Carrots and the Roots of Kindness, from Leo and Sophia Tolstoy to Ross Gay

A lovely reminder that “kindness and kin have the same mother.”

Carrots and the Roots of Kindness, from Leo and Sophia Tolstoy to Ross Gay

In the bleak Russian winter of 1902, Sofia Tolstoy filled her diary with anxieties about her husband’s health — “palpitations, difficulty in breathing, insomnia, general misery” — and his refusal to follow the protein-rich diet of fish and chicken his doctor had prescribed. Tolstoy was averse to vegetables. A decade earlier, in his incremental conquest of kindness — something he hadn’t always extended to his own wife in the early chapters of their long and devoted marriage as he was learning how to be a decent person — he had awakened to the barbarism of killing animals as an act “contrary to the moral feeling” that is the fundamental building block of the good life. “We cannot pretend that we do not know this,” he wrote. A century after Shelley’s impassioned case for it, Tolstoy had become a vegetarian, holding on to his ethic even as his health began failing. “Nothing can make our life, or the lives of other people, more beautiful than perpetual kindness,” he came to write in his old age as he reckoned with his own imperfect life.

His ethic of kindness included vegetables, and his favorite vegetable was carrots. Naturally, I thought of Tolstoy as I reread poet and gardener Ross Gay’s exquisite harmonizing of carrots and kindness in a fragment of The Book of Delights (public library) — his soul-broadening yearlong experiment in willful gladness.

Ross Gay

The entry for July 4, titled “Pulling Carrots,” took me back to my grandmother’s garden, back to pulling carrots with my own tiny hands a century and an artificial border across from Tolstoy and his wife, his wife who bore the name of my birthplace. The best books both take us outside of ourselves and return us to our true selves, sometimes by helping us to befriend the most innocent childlike parts of ourselves that we have long suppressed in adulthood.

Gay is a writer:

We pulled today the carrots that Stephanie had sown in her March garden. She planted two kinds: a red kind shaped like a standard kind, and a squat orange kind with a French name, a kind I recall the packet calling a “market variety,” probably because, like the red kind, it’s an eye-catcher. It was also sweet. I discovered this by nibbling on a few of them like Bugs Bunny while pulling them.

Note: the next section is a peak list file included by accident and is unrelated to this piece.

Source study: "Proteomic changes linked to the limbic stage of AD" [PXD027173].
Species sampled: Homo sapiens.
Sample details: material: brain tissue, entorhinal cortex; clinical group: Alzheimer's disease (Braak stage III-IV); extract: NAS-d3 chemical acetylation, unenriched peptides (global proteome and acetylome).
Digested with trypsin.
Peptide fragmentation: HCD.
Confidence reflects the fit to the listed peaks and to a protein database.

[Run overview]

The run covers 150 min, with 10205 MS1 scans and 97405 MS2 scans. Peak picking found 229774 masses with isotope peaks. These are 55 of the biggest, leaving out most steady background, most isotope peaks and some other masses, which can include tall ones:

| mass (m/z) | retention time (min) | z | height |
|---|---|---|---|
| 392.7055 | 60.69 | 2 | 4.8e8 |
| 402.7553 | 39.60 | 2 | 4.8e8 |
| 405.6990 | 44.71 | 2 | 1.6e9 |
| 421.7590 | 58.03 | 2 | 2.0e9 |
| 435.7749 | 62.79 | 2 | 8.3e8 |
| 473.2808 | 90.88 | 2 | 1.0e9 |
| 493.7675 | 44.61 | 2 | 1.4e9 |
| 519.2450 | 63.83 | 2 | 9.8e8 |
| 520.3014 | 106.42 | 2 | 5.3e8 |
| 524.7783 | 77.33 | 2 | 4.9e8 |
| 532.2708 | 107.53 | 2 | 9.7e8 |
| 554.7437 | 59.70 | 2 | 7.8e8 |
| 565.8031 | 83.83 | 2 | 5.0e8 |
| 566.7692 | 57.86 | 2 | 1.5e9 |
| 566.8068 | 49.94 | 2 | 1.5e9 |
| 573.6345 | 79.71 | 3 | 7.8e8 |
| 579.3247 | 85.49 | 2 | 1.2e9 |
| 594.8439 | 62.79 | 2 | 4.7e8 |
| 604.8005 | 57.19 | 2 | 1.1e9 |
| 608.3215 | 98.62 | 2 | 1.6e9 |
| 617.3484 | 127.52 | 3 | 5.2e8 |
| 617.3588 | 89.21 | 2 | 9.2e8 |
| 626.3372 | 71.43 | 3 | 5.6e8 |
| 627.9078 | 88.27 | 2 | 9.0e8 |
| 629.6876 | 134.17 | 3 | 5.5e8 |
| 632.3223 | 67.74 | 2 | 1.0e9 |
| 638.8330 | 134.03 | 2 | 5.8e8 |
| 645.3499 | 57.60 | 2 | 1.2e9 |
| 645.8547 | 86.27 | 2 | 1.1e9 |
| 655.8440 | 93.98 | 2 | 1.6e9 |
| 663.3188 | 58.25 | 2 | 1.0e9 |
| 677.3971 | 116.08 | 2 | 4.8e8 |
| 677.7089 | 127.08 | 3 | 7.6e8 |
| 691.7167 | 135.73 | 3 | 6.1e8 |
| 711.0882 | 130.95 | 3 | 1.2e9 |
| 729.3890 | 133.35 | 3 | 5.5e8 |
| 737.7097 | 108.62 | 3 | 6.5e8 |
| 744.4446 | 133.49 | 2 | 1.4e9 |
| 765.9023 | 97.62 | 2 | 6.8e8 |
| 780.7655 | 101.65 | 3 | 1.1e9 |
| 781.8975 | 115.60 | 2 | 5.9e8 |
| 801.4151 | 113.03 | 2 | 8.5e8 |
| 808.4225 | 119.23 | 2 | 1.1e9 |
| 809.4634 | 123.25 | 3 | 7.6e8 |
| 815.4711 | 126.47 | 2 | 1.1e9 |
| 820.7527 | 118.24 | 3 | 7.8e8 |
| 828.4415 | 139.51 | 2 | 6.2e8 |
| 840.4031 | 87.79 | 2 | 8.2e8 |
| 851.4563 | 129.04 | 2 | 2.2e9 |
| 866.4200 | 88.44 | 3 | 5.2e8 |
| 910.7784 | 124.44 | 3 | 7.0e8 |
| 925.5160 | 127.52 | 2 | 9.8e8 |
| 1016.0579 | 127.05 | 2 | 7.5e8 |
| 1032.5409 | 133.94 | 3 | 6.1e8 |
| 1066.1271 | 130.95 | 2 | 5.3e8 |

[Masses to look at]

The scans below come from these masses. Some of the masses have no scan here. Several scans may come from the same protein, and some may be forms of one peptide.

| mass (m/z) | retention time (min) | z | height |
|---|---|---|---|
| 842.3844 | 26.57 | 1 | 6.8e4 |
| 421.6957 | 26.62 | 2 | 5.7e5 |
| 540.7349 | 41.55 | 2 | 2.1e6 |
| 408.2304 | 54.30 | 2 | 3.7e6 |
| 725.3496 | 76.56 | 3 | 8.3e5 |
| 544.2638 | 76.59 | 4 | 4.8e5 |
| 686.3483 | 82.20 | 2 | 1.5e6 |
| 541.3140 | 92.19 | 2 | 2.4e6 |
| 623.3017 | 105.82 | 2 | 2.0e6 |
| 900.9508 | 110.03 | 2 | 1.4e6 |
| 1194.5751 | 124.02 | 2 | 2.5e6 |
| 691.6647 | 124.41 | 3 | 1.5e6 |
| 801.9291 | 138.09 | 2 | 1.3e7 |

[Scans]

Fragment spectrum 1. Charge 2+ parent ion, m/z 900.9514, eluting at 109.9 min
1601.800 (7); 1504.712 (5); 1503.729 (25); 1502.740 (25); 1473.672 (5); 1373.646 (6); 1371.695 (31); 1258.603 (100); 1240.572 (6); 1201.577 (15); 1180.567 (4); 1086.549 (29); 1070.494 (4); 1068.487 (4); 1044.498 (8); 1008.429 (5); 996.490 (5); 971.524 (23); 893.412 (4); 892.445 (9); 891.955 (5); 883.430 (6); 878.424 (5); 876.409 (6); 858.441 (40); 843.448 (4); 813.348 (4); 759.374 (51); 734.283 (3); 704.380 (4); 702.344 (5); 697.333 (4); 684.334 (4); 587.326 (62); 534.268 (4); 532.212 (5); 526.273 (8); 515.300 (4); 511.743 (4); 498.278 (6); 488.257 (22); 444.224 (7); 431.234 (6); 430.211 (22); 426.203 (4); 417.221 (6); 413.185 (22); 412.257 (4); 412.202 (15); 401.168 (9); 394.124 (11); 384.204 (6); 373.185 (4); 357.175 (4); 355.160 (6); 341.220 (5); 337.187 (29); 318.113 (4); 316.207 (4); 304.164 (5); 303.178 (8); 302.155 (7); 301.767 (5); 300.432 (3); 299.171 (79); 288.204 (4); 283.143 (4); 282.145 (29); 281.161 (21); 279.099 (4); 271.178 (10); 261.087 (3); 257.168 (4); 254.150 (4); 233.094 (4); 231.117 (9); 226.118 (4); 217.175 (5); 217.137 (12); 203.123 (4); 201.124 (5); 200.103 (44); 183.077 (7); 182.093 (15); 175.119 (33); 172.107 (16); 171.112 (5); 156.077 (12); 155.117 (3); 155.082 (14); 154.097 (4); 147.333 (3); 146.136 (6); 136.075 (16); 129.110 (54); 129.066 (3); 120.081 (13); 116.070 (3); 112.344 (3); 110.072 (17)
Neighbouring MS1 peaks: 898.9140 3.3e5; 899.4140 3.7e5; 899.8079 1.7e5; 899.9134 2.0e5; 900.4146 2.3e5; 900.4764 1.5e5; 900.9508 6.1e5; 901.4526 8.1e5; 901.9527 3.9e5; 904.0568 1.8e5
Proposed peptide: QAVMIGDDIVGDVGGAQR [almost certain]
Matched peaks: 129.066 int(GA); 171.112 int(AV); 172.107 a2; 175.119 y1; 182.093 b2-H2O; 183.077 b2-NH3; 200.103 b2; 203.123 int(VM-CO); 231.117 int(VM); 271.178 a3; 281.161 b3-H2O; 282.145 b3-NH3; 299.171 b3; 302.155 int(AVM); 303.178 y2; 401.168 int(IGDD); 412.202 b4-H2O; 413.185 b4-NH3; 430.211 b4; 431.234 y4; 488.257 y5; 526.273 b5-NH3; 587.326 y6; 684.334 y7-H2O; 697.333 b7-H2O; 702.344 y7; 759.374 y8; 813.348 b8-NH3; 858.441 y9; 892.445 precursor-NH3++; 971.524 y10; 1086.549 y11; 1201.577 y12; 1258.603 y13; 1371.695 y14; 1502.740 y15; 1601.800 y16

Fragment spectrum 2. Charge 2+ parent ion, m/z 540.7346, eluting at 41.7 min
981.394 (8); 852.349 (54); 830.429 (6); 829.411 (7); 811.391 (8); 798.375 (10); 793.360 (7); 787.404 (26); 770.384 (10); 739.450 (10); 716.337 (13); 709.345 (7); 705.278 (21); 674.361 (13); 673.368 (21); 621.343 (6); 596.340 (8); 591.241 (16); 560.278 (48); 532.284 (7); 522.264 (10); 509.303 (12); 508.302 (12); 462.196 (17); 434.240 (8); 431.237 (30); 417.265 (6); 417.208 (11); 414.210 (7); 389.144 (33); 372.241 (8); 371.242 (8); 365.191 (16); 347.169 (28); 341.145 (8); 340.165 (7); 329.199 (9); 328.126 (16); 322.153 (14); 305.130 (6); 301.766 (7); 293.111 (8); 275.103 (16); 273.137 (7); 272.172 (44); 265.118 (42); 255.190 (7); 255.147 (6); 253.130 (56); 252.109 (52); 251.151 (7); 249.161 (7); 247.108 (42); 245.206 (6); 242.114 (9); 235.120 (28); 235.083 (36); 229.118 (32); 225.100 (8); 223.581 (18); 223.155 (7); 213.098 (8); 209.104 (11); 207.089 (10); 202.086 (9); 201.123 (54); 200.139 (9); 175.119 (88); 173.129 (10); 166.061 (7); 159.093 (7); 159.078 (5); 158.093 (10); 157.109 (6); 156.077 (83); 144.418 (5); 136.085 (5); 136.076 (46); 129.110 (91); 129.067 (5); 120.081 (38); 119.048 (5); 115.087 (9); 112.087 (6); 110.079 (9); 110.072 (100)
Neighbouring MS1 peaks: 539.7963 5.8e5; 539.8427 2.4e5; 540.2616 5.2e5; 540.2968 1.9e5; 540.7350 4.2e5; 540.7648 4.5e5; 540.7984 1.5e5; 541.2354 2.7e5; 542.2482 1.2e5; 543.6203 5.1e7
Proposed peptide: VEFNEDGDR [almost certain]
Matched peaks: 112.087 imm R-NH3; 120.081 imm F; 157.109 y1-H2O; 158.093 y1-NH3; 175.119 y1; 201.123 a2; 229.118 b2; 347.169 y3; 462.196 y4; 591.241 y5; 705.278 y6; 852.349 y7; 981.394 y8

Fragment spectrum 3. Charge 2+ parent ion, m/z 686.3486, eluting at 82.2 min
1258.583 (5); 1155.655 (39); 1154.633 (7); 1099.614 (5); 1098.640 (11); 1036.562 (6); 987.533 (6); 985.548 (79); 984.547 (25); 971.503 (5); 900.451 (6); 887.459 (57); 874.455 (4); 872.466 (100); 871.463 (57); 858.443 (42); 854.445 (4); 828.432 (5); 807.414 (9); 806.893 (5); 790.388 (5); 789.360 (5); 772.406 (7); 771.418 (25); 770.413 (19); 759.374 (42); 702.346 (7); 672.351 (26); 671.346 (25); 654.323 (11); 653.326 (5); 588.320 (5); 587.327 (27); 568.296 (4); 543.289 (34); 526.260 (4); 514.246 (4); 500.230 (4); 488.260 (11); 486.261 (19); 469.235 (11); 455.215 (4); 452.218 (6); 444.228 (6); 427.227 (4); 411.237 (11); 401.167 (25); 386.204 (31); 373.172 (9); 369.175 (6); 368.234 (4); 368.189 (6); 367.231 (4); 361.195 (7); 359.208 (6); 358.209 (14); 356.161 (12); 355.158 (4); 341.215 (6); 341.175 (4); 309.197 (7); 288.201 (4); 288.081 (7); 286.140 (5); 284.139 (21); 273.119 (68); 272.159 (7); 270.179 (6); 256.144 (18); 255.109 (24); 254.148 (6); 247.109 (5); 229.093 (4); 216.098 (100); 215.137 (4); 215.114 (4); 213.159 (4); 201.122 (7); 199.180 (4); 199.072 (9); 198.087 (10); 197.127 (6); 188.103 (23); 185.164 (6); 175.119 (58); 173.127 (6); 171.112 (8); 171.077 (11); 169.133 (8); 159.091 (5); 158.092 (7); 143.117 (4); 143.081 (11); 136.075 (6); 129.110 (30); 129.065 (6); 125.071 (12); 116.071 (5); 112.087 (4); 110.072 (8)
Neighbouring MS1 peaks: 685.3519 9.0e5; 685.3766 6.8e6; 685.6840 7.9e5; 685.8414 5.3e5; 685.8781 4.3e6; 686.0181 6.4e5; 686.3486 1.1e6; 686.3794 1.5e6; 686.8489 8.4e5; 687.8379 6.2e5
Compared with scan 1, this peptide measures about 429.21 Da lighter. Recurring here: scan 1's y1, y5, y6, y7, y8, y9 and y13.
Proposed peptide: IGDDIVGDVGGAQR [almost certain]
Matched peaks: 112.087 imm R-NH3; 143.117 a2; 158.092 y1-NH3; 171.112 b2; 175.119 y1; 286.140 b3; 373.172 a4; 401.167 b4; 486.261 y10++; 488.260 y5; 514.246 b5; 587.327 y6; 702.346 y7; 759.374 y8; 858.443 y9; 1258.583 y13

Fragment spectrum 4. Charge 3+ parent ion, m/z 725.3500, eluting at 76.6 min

Daucus carota (wild carrot, or Queen Anne’s Lace) from Pictures from the Nordic FloraBy A. Mentz, C.H. Ostenfeld, 1917. This print is also available as stationery cards and a printed copy. All proceeds go to The Nature Conservancy.

I confess I have a deep antipathy to the common trope of anchoring ideas in dictionary definitions or etymologies — a kind of crutch, like using Italics or exclamation points for emphasis, leaned on when a writer lacks the stylistic skill to create emphasis or definition with the writing itself. Poetry is the one who can free language from its commonplaces. Ross Gay, who did the work of David Whyte to revive dead word definitions, does the same for the crutch that is etymology. He uses a Russian nesting doll full of meanings as Ross Gay.

Word TypeMeaning TypeOr VarietyYou may have seen me use the phrase with a flourish. It is a delight because it places the goodness of carrots at the forefront of this conversation (good for the eyes, tasty, etc.).It reminds us all that kindness and our kin share the same mother. Perhaps making the people we show kindness to our kin. Whomever we may be of assistance Might be. This circle is large.

These are kinds, I am thinking, as I snip the feathery green tops, making my way through the pile, holding the root in one hand, feeling the knobs and grains, the divots where they’ve grown against a rock or some critter nibbled. The four to five red carrots that are almost two, the carrot legs needing some tiny pantaloons.

It is because so much food, including carrots, lies under ground that it must be found. Uncovered. And after the discovering, and the uncovering, choosing which ones to replant, and replant, and replant, and replant, and replant, and replant, until there was the long red kind I’m brushing the soil from. Then came the small, squaty kind that was piling up in the basket. It was kindness. They’re our family.

One of the doodles Darwin’s kids left all over his manuscript of About the Origin of Species.

This is a small part of the whole delightful story. The Book of Delights with two kindred poems — Lucille Clifton’s “cutting greens” and Marissa Davis’s “Singularity” — then revisit Ross Gay (along with two centuries of other great writers, including Emily Dickinson, Virginia Woolf, Oliver Sacks, Jamaica Kincaid, and Rebecca Solnit) on the creative and spiritual rewards of gardening.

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